PS 59 – Bedford-Stuyvesant

Some of our schools joined the initiative in the past school year. But their stories demonstrate what we’ve learned and how we’ve grown since launching the CLS initiative. We designed an orientation process so new community school directors shadow at least two experienced directors, including sitting in on advisory board meetings. While relatively new, the community school director at PS 59 marshalled her school team to participate in an intensive three-day comprehensive school improvement institute sponsored by our national union, the American Federation of Teachers. Part of that training included learning how to implement restorative practices and thereby improve school culture, plus how to better use school data to ensure services match student needs, and then using that understanding to design professional learning to boost student achievement.

Making gains over time

What the data bears out and what we know anecdotally is that over time, with sustained implementation of our CLS model, these schools make gains in academic achievement. The majority of elementary and middle schools in each cohort started their membership in CLS at a lower baseline of proficiency in English language arts (ELA) and math than for the city as a whole, and for comparison groups of students. In some cases, such as CHAH and PS 18 in the Bronx, the levels of proficiency, beginning in their first year as community learning schools, were substantially below the average for city as a whole.  Most community learning schools have subsequently improved in ELA and math performance. Gains in ELA in particular are greatest in those schools that have been in CLS for the longest.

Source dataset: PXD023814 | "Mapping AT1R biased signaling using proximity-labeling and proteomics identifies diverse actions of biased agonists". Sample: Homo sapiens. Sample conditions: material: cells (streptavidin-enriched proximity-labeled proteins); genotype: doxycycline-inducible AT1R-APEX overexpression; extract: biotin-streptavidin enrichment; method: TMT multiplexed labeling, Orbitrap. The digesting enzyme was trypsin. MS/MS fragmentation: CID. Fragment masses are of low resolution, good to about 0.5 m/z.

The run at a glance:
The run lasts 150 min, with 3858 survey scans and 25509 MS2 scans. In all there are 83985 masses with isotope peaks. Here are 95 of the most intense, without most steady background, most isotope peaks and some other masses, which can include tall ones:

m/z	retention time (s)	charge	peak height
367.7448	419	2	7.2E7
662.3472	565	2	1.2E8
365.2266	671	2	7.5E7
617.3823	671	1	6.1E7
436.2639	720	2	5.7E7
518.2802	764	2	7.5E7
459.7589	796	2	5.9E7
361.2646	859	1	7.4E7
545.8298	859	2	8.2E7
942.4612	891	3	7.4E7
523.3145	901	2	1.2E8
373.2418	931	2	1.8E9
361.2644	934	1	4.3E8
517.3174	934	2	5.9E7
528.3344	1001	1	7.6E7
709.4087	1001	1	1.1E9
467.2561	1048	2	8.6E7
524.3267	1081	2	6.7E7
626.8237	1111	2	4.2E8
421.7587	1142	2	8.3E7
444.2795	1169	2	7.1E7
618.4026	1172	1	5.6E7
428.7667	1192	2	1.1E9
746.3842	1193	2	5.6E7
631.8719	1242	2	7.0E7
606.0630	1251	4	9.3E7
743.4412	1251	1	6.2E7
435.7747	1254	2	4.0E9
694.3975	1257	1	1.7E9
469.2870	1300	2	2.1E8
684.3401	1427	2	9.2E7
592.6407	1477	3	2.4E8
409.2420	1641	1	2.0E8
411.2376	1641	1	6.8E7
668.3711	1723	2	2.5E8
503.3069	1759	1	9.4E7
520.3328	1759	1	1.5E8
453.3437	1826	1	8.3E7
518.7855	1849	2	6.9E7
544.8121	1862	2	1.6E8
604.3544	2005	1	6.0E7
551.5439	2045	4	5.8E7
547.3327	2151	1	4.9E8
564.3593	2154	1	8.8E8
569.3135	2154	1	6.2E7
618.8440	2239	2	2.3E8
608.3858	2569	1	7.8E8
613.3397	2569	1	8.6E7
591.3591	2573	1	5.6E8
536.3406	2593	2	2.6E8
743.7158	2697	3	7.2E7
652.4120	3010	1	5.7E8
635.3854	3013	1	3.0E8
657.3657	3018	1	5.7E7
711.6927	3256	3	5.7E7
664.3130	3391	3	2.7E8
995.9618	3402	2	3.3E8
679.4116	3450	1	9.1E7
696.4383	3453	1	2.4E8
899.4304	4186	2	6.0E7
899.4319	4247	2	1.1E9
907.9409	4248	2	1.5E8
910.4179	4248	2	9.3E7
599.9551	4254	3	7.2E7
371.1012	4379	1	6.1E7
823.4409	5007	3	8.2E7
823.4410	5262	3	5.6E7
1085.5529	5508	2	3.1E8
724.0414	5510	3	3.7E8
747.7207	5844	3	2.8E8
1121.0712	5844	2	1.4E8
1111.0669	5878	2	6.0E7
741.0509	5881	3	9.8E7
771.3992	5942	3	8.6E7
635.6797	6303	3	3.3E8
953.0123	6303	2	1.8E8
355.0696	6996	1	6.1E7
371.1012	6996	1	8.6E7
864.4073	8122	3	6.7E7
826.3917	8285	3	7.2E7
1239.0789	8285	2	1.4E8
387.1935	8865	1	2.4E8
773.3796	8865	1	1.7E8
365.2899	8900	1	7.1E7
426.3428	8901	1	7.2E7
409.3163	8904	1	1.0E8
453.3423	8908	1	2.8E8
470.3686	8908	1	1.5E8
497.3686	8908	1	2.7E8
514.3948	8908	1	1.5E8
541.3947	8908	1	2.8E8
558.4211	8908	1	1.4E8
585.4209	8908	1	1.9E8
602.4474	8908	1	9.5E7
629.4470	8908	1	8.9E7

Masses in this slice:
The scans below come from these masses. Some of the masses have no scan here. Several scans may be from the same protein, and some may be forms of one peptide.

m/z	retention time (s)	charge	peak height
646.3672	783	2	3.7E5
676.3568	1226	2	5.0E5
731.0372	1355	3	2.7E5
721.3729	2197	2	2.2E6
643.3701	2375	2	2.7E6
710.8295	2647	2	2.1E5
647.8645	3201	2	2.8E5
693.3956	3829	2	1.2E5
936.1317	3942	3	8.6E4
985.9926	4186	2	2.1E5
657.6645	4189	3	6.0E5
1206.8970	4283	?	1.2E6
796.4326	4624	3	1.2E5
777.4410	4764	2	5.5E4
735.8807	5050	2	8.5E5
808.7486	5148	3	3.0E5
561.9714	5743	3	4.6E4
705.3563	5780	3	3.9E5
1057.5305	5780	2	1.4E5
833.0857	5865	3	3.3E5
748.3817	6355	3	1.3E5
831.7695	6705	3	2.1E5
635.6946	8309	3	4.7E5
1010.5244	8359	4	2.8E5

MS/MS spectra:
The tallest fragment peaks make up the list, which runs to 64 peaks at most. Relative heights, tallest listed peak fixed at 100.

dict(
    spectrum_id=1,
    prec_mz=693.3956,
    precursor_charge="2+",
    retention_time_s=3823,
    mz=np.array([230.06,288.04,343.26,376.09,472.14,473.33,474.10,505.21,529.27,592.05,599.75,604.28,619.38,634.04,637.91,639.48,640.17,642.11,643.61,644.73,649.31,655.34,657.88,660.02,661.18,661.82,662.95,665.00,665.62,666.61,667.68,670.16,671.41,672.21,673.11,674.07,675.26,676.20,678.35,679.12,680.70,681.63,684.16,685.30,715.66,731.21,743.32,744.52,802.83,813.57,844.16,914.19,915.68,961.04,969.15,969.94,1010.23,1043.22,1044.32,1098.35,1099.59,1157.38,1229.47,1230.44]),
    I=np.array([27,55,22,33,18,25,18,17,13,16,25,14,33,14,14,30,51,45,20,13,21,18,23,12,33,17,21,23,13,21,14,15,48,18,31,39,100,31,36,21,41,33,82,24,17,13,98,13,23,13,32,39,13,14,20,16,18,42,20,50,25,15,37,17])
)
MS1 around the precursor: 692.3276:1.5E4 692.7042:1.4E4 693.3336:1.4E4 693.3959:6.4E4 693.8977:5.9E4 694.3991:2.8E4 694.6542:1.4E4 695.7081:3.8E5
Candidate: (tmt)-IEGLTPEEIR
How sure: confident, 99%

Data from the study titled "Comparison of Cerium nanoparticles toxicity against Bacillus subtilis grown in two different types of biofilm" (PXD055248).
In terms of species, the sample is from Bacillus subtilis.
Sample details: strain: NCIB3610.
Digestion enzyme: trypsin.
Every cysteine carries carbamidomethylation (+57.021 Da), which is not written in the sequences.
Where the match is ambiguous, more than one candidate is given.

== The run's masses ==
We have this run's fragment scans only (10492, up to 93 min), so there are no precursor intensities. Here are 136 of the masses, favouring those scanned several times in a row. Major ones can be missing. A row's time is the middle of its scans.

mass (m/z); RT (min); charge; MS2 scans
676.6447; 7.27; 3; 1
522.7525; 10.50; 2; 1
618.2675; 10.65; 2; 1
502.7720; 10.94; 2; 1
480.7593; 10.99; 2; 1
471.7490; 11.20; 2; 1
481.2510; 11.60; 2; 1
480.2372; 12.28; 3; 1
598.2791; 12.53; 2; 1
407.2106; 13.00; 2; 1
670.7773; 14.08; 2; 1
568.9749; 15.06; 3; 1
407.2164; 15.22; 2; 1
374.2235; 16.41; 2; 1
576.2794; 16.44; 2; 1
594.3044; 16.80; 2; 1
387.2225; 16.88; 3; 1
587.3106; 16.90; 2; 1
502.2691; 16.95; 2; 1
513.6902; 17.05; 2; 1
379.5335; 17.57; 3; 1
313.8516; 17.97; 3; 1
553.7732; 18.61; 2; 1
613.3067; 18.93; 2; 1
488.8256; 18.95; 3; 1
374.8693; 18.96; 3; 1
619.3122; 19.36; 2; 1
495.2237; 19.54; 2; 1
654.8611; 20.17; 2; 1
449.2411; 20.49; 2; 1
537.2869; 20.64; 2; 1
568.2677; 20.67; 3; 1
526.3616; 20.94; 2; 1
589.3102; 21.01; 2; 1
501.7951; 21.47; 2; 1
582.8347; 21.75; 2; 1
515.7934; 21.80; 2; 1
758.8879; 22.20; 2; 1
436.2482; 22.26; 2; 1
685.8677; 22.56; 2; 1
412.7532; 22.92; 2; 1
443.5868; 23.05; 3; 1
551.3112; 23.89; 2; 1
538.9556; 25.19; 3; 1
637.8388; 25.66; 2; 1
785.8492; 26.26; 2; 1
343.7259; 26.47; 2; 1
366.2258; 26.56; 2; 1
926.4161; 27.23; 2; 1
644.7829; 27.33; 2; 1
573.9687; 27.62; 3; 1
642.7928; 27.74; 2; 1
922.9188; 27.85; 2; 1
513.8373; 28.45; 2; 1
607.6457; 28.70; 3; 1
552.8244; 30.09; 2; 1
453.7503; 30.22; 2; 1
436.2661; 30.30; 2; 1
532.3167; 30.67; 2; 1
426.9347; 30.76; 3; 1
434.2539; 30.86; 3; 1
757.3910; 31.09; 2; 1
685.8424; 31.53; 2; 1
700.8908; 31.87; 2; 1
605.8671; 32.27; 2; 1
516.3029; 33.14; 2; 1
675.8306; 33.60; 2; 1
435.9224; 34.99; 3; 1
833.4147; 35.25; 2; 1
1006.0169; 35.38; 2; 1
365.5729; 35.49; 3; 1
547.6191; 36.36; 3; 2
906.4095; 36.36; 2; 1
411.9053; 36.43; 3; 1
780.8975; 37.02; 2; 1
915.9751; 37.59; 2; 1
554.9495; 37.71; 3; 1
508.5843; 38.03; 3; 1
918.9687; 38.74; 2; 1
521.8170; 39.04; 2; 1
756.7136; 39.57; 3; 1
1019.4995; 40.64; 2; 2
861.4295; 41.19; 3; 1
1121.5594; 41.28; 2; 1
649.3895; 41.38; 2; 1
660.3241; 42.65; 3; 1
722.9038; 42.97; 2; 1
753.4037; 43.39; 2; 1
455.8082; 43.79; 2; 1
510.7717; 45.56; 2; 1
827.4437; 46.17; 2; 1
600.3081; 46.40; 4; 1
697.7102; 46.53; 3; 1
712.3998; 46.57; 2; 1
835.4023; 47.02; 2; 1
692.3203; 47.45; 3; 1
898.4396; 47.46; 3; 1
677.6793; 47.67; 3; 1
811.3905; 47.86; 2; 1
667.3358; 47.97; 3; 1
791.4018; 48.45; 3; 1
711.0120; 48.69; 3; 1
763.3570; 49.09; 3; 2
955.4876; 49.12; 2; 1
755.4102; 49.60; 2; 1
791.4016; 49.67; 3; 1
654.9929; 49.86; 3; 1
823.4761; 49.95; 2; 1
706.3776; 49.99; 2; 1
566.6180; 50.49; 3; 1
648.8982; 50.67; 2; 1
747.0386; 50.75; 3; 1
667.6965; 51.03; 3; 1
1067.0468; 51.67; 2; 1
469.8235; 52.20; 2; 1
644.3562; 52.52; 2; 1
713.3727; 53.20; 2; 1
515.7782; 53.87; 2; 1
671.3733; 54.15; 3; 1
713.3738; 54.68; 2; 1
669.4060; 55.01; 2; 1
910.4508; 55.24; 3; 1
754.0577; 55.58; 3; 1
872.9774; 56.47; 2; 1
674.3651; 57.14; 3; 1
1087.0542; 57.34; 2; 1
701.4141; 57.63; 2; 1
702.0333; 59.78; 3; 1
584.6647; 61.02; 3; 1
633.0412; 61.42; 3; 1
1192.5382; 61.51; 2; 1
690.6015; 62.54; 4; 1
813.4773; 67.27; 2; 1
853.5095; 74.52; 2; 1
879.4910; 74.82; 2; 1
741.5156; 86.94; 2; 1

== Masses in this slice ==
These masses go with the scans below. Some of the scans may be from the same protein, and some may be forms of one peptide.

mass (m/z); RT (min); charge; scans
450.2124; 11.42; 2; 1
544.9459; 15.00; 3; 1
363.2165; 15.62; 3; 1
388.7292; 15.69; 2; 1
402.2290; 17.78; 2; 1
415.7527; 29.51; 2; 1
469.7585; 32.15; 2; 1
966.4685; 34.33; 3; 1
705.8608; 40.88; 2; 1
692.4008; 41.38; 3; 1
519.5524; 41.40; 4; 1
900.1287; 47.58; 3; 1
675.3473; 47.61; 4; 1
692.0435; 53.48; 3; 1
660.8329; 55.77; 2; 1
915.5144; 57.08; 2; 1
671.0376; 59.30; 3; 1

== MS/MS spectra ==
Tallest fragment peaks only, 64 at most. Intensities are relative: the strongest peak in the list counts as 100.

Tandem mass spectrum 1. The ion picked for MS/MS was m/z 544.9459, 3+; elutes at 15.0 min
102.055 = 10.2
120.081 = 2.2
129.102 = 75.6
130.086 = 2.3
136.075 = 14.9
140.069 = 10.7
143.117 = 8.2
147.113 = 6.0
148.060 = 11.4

Educators seek to decrease the number of students at the lowest proficiency levels and likewise increase the number of students at higher proficiency levels. We’re moving in the right direction. CLS schools in the first two cohorts have made the strongest gains, outpacing the city district schools, particularly in ELA.  In math the gains are more in line with district schools citywide, but CLS gains from the first two cohorts of schools are stronger. However, math achievement remains a stubborn proficiency issue for many schools across the city. At CLS we will seek to fine-tune our academic support to help boost achievement.

In 2017, researchers from the Learning Policy Institute in Palo Alto, California undertook a comprehensive review of the evidence on how community school models impact student outcomes. They reviewed over 140 studies of the components of a variety of community school models. While our CLS model was not specifically included, it compressed our six pillars into four essentially covering the same complement of programs and services. 1 It concluded that:

“…well-implemented community schools lead to improvement in student and school outcomes and contribute to meeting the educational needs of low-achieving students in high-poverty schools. Ample evidence is available to inform and guide policymakers, educators, and advocates interested in advancing community schools, and sufficient research exists to meet the ESSA standard for an evidence-based intervention.